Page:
Puneet Puneet is seemingly in no position to make demands, but that’s exactly what the learner driver who killed a Melbourne man is doing.
Puneet, 30, was studying in Melbourne when he hit and killed Dean Hofstee in 2008. The then 19-year-old was driving 150km/h and had a blood alcohol reading of 0.165 when he lost control of his car and crashed in the CBD.
Puneet pleaded guilty in a Melbourne court but, while on bail awaiting sentencing in 2009, used a friend’s passport to escape Australia to India. He was arrested on his wedding day in Punjab four years later.
“Accidents happen, it was not a rape or murder,” Puneet’s lawyer Kanhaiya Kumar Singhal said last year.
Puneet is back in court this week where drawn-out extradition hearings are continuing. And his lawyer is making demands.
The Associated Press reports Puneet’s lawyers have been in touch with Victoria’s Attorney General to declare Puneet will only return to Australia if prosecutors guarantee a maximum sentence of two years in jail.
While they have not yet received an official response from Victoria’s Acting Attorney-General Gavin Jennings or the federal government, Mr Singhal said they knew the offer was being “discussed”.
“It will take a matter of time, but we know there are discussions in Australia,” Mr Singhal told reporters outside a Delhi court on Monday.
Asked whether that could mean the extradition request might be dropped, Mr Singhal said: “Not dropped as that would technically be grounds for surrender. But opposing parties could well sit down and negotiate.”
Last week, in response to Mr Singhal’s request, Mr Jennings said Victoria’s courts would decide on the appropriate punishment.
“Puneet Puneet needs to return to Victoria to face the consequences of his actions, and we won’t rest until justice is served,” he said.
In court, Mr Singhal reprised legal arguments according to extradition laws, including the absence of a motive in which he claimed his client was effectively being tried for murder, rather than a drink-driving accident.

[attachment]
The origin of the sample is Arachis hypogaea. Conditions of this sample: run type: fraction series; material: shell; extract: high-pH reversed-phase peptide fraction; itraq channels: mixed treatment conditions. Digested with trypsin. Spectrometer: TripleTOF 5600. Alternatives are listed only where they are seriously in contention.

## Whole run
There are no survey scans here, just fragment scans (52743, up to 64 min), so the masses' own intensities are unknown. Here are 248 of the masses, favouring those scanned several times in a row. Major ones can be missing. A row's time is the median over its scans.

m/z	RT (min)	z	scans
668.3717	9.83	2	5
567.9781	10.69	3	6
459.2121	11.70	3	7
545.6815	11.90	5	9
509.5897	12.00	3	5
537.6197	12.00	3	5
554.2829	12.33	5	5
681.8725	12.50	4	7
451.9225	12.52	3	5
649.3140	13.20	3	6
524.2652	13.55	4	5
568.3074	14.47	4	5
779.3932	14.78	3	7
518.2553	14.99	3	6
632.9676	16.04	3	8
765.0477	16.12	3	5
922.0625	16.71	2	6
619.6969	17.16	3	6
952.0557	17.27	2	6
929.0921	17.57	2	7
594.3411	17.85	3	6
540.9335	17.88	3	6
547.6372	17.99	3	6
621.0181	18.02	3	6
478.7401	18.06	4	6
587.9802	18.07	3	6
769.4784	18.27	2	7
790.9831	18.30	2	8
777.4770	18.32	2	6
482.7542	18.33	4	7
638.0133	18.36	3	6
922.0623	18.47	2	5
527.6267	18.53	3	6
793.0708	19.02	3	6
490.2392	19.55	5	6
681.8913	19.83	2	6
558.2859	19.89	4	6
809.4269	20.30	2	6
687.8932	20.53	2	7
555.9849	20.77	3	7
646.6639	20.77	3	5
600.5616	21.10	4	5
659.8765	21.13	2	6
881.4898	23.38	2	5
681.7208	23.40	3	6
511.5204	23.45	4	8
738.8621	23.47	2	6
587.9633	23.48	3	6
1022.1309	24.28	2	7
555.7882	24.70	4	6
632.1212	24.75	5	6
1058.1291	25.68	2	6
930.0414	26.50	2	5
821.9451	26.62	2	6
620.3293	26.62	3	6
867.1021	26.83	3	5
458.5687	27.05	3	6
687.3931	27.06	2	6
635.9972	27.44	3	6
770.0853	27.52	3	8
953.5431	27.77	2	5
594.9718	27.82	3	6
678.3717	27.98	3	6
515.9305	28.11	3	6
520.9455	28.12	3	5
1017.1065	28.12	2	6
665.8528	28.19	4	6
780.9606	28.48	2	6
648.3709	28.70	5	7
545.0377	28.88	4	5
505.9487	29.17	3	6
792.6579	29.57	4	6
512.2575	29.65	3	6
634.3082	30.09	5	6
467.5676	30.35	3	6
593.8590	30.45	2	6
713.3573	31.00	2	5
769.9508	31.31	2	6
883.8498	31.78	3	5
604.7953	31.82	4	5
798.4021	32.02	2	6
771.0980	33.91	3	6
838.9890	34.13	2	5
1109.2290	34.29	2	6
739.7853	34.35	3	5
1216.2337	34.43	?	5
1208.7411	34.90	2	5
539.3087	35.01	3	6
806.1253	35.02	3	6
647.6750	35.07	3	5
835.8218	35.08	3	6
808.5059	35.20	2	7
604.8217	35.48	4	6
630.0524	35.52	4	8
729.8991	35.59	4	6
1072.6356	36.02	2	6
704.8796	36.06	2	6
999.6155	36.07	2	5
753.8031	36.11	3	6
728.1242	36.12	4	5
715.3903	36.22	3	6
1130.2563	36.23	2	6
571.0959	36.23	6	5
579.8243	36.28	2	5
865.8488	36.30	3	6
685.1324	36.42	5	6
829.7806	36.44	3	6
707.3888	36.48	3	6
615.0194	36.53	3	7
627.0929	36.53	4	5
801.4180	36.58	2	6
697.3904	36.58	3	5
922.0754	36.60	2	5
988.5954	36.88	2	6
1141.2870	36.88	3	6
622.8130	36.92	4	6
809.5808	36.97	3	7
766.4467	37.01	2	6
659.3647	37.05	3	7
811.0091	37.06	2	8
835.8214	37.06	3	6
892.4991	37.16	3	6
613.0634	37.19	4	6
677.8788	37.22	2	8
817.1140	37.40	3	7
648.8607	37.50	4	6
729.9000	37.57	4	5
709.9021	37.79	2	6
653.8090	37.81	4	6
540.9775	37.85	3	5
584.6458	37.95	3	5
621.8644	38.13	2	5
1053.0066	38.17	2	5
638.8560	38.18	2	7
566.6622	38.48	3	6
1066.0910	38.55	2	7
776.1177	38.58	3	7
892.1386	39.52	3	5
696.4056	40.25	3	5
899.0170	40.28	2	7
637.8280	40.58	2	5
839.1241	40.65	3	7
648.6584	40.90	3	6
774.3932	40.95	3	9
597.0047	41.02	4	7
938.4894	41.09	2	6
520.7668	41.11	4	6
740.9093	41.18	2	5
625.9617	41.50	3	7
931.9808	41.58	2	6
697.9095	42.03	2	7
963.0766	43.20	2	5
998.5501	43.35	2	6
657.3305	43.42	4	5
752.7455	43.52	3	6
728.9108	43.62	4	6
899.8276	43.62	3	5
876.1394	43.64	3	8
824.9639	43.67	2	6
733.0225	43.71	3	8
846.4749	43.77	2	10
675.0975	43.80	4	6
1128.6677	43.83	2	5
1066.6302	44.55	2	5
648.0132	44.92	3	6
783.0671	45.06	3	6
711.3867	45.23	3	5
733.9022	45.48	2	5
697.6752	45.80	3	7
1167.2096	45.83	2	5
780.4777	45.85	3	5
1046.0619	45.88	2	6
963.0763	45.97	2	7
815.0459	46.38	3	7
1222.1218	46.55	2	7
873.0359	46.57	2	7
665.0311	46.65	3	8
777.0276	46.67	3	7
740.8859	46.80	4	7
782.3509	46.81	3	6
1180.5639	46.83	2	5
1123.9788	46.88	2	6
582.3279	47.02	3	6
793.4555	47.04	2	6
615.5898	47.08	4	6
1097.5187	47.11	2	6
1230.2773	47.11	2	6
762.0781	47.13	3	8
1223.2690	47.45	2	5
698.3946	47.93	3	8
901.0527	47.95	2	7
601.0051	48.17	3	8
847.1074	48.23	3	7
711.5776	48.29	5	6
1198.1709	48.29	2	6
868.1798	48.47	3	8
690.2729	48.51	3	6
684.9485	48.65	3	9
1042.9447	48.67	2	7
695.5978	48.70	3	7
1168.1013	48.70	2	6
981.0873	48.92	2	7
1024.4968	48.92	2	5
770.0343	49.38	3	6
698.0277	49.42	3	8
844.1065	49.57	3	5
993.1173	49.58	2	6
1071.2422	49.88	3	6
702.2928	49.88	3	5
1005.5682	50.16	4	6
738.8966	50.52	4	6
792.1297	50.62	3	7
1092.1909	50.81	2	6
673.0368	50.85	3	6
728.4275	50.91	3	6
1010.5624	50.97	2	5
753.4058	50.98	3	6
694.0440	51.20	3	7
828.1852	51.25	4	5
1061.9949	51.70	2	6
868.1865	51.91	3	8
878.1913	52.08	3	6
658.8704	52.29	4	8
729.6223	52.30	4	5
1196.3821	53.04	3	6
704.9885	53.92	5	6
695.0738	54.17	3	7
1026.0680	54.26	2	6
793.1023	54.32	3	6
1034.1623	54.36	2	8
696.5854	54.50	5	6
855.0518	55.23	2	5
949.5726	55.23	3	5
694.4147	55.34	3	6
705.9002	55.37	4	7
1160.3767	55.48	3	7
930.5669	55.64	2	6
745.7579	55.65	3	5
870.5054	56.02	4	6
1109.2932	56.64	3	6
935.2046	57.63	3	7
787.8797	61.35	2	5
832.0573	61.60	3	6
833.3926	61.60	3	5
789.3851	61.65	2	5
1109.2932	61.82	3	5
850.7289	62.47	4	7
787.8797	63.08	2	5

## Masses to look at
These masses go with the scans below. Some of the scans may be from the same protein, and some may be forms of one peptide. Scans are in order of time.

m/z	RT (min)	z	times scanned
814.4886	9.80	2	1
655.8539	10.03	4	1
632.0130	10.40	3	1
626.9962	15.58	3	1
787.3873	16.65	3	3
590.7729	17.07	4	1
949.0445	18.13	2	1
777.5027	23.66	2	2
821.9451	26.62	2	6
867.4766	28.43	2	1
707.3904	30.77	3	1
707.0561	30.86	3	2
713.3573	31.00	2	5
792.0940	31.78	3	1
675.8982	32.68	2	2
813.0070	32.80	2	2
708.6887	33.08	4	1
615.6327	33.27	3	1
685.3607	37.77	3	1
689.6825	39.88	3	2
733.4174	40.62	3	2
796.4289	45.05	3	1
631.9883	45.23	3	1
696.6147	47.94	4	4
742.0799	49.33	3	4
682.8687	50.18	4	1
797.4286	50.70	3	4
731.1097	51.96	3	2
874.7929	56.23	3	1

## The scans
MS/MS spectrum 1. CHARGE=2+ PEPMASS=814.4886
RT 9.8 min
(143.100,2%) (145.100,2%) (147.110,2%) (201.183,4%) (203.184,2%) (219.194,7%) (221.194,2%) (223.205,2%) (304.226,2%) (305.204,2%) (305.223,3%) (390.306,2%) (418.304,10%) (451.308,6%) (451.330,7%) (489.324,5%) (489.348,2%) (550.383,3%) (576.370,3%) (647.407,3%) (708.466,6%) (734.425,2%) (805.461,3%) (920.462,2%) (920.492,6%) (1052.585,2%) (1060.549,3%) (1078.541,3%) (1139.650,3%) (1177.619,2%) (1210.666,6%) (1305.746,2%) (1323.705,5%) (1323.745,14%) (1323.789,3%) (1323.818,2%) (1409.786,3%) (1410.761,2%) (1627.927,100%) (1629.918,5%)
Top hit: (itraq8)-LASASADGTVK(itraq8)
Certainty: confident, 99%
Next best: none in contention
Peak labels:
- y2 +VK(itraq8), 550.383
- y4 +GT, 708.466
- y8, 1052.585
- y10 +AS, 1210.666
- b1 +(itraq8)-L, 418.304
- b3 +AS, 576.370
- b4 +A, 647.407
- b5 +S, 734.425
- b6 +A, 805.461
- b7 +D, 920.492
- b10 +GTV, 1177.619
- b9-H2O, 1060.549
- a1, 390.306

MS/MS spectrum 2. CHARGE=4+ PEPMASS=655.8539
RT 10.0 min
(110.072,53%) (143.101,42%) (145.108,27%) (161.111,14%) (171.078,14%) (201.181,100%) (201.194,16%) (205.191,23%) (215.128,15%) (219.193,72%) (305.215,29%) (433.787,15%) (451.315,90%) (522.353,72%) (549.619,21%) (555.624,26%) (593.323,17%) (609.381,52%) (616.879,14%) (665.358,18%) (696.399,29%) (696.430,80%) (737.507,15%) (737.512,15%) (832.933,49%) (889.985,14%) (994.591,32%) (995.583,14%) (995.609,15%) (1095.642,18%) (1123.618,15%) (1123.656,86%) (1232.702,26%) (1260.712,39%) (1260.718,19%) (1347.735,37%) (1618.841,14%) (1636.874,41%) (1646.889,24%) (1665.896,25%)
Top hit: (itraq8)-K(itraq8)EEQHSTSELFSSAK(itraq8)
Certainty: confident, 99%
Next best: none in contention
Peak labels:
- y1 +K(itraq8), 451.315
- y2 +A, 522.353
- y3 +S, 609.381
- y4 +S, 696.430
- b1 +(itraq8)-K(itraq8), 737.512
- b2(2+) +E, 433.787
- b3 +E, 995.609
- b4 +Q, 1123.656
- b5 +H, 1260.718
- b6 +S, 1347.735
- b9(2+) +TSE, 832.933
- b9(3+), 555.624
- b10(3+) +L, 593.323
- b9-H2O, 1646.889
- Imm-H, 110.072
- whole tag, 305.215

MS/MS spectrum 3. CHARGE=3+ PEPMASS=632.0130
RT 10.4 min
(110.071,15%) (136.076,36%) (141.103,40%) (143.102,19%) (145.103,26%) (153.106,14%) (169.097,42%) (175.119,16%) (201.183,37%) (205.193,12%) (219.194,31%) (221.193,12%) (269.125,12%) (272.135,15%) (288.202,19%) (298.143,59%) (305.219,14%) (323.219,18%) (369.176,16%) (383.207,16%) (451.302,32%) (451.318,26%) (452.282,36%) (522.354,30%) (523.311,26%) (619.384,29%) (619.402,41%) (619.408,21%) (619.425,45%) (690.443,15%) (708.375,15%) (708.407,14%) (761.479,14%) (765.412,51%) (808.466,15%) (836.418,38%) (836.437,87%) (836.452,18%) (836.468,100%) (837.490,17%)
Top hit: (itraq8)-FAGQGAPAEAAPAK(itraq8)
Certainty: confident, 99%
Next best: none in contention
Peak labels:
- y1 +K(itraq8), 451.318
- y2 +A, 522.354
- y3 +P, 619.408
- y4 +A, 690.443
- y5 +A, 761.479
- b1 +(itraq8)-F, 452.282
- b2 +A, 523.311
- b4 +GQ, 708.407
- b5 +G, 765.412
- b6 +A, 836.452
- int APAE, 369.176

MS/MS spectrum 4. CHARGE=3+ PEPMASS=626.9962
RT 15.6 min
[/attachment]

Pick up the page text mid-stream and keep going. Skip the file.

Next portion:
“Even a terrorist has a motive when he blows something up,” said Mr Singhal.
“Though maybe I should not be quoted as saying that as the media is here.
“But the point is my client did not have any motive or forethought to make this a culpable homicide as opposed to a tragic accident.”
Puneet’s defence has delayed proceedings multiple times in the case, which has dragged on for nearly four years through the Indian courts.
Last year his lawyers suggested he was not mentally competent to be the subject of an extradition decision.
In an Indian court, a judge stopped proceedings to ask: “What happened? Stand up Puneet! Stand up! What happened?”
Puneet, with a bandaged head, fell into his uncle’s arms and began crying hysterically, before he was removed from the courtroom. The judge then asked: “Who was making those sounds? Was that him?”
The defence has also previously argued Puneet suffers from kidney problems, schizophrenia, weight loss and at one point drank poison due to his fragile state of mind.
If he or his lawyers feel his mental state will not lead him into a safe environment, let him come forward so that we can verify this,” Bhaskar Valli, the advocate for the Union of India, said.
“This is not a man of good intent or bona fide character”, he added, referring to Puneet’s actions in fleeing from Australia nine years ago.
Victorian Premier Daniel Andrews has been outspoken about the need for Puneet to return to Australia to face justice.
“The fact that he in a cowardly act, scarpered, ran away from facing the consequences of his actions, speaks volumes for his character,” Mr Andrews said last year.
“I think everybody across Victoria would be pleased to see him sent back to do the jail time that he should do right here.”
Mr Hofstee’s father Peter previously said Puneet needs to “accept his responsibilities” and “I want to see him brough back here and the matter sorted”.
Puneet is due to face court again in Delhi on August 13.